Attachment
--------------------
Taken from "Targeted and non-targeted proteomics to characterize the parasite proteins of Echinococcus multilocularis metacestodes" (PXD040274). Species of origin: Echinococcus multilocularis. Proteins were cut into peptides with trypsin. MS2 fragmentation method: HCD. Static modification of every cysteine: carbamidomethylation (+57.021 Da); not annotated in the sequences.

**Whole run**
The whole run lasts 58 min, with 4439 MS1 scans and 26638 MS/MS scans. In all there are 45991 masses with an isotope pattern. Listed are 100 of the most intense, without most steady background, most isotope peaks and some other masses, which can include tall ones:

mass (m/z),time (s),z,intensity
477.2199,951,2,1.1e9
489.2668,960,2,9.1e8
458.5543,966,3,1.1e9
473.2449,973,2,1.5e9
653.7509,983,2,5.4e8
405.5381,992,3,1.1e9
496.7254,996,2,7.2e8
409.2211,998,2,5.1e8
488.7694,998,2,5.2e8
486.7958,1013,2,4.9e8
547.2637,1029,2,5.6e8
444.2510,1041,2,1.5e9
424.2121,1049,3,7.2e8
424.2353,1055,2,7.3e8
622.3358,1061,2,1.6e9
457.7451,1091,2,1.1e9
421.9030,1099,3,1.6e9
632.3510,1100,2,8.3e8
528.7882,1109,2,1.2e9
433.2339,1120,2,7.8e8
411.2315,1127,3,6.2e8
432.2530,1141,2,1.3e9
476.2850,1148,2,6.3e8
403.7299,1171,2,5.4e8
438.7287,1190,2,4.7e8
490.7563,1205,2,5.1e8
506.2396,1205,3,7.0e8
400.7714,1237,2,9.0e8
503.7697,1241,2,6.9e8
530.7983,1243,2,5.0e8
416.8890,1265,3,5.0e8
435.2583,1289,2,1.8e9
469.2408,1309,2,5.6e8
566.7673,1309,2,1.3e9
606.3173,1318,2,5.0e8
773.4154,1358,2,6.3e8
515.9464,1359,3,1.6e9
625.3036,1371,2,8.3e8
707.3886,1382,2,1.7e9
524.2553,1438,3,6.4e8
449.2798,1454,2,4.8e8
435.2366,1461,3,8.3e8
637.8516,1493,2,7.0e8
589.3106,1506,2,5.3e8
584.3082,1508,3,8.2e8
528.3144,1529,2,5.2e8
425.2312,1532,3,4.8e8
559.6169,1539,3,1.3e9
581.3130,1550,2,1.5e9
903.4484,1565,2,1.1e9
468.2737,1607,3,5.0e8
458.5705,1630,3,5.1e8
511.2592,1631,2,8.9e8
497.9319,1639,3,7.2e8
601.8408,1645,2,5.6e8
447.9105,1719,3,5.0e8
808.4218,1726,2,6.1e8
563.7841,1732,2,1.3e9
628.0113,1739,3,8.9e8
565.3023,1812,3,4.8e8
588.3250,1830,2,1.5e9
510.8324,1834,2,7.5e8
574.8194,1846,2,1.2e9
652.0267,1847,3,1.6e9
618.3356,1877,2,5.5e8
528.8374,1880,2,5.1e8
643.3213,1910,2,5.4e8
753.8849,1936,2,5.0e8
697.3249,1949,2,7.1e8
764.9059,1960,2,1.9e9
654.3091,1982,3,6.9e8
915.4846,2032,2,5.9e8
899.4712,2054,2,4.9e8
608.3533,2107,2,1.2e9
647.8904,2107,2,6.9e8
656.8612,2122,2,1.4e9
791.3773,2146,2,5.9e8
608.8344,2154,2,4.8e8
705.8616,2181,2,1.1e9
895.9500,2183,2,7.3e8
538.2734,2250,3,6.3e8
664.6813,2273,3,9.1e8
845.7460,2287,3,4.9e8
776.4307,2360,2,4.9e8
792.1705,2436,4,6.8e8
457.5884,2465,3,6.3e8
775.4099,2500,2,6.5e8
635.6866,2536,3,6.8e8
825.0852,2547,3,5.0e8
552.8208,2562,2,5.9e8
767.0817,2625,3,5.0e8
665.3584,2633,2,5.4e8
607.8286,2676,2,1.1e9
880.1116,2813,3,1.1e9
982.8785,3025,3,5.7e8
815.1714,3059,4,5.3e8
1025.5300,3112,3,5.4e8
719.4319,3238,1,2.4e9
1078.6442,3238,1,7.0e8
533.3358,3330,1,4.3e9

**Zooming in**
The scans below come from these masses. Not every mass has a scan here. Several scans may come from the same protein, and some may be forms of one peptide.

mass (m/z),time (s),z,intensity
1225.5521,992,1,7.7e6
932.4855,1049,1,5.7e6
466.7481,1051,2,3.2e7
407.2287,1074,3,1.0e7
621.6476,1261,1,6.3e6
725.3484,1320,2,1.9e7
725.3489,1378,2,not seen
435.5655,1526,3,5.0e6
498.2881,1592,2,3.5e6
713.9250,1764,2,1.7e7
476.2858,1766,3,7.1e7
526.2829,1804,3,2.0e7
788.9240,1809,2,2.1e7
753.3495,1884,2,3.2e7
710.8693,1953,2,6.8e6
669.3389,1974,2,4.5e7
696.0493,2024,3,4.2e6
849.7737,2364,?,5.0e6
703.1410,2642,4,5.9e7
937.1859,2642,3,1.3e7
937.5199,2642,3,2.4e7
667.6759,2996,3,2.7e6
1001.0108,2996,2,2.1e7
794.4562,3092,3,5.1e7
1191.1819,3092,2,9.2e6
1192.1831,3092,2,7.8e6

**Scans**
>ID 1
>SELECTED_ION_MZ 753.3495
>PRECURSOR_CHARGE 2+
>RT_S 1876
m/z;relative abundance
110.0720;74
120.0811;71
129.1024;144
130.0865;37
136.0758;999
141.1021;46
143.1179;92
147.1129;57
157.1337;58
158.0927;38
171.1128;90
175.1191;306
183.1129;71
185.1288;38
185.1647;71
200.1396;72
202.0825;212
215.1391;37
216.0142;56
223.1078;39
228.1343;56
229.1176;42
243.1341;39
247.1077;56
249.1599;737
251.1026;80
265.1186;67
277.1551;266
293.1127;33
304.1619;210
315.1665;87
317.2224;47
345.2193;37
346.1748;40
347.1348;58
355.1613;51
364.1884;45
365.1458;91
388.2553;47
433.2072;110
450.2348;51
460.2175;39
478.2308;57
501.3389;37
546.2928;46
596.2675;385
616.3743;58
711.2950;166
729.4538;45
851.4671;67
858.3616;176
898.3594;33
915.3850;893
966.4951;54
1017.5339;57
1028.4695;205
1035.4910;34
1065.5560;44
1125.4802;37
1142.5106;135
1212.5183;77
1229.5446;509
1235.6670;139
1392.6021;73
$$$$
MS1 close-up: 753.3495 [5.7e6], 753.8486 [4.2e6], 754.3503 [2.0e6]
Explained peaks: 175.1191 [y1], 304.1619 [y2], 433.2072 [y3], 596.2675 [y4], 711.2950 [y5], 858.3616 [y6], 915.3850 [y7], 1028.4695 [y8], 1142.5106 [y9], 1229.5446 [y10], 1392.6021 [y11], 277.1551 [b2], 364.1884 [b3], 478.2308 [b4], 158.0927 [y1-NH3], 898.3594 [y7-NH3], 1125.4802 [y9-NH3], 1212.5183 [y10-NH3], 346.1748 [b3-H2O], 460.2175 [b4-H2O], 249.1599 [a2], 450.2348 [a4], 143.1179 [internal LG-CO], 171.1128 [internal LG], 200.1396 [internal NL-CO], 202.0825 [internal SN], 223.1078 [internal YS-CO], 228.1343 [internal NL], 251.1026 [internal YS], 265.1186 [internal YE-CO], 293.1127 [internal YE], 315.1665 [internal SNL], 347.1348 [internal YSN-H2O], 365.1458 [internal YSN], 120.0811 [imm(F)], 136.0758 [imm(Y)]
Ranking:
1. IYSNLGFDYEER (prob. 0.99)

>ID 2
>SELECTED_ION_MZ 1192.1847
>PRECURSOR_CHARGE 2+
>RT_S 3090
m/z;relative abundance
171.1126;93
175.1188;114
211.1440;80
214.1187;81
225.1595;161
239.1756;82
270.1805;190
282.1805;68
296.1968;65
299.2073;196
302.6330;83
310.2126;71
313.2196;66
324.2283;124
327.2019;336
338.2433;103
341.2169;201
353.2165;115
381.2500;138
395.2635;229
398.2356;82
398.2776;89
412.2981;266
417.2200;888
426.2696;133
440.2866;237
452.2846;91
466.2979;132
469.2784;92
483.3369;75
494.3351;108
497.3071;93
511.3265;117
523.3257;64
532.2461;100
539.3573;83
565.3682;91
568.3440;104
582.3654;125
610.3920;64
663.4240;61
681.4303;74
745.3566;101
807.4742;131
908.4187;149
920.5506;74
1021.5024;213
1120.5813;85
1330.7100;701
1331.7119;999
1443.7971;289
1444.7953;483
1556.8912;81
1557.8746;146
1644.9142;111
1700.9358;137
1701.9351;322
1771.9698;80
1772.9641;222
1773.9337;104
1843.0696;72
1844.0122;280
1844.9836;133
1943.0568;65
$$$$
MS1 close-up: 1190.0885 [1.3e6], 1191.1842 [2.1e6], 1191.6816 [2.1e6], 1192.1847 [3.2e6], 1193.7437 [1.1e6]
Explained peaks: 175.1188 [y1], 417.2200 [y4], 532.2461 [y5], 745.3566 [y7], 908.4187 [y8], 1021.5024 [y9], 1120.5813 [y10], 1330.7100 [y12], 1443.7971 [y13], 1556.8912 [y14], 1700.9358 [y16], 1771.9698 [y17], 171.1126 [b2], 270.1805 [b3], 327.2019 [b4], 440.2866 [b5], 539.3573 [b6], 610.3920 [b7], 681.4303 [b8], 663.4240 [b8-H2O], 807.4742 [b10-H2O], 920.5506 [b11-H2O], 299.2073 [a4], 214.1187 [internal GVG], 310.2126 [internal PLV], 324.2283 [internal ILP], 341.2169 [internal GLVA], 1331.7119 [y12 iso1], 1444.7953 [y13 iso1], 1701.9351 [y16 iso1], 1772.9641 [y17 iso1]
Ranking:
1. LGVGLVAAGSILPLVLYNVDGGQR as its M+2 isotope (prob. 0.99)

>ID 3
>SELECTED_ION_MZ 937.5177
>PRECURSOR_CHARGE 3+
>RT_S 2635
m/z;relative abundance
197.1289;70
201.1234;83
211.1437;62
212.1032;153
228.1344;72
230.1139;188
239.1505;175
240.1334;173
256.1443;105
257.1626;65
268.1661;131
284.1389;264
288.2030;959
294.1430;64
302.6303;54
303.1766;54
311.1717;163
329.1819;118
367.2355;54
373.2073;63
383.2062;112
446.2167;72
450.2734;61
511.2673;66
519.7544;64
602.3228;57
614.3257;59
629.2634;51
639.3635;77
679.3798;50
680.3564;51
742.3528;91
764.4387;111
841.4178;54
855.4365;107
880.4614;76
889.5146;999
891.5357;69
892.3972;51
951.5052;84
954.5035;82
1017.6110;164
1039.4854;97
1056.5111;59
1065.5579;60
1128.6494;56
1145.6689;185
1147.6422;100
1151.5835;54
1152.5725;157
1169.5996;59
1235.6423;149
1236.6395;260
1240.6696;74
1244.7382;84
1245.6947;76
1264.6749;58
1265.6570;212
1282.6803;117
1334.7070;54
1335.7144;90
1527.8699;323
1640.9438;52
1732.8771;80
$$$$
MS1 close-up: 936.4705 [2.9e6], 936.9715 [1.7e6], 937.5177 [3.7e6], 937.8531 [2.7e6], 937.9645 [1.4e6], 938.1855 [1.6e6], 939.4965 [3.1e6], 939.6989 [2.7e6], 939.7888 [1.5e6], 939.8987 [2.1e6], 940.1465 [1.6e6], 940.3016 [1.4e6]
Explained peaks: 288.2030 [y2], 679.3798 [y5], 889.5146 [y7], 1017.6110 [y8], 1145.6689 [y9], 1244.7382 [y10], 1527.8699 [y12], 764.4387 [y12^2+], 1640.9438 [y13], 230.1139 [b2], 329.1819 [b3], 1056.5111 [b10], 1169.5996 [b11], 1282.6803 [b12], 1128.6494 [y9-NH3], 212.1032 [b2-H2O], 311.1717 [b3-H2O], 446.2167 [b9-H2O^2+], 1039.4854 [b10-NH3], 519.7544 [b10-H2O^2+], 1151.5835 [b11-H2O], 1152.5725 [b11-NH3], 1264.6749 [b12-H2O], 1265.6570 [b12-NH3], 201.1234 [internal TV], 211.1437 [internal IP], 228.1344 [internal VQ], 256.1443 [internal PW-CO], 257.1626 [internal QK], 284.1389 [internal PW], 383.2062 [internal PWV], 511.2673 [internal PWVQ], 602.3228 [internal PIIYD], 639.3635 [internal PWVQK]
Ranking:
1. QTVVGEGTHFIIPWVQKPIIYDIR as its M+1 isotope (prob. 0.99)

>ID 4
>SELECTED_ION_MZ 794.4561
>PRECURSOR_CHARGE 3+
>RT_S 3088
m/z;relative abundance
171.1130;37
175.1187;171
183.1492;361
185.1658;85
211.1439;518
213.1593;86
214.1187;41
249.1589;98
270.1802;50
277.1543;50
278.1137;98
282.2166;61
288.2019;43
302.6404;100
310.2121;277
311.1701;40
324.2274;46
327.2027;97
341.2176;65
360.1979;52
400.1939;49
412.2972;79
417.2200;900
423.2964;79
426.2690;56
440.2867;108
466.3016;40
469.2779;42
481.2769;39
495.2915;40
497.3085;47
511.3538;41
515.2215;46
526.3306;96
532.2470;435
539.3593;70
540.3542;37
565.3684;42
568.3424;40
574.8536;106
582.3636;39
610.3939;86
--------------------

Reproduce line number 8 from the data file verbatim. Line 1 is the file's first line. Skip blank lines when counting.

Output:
473.2449,973,2,1.5e9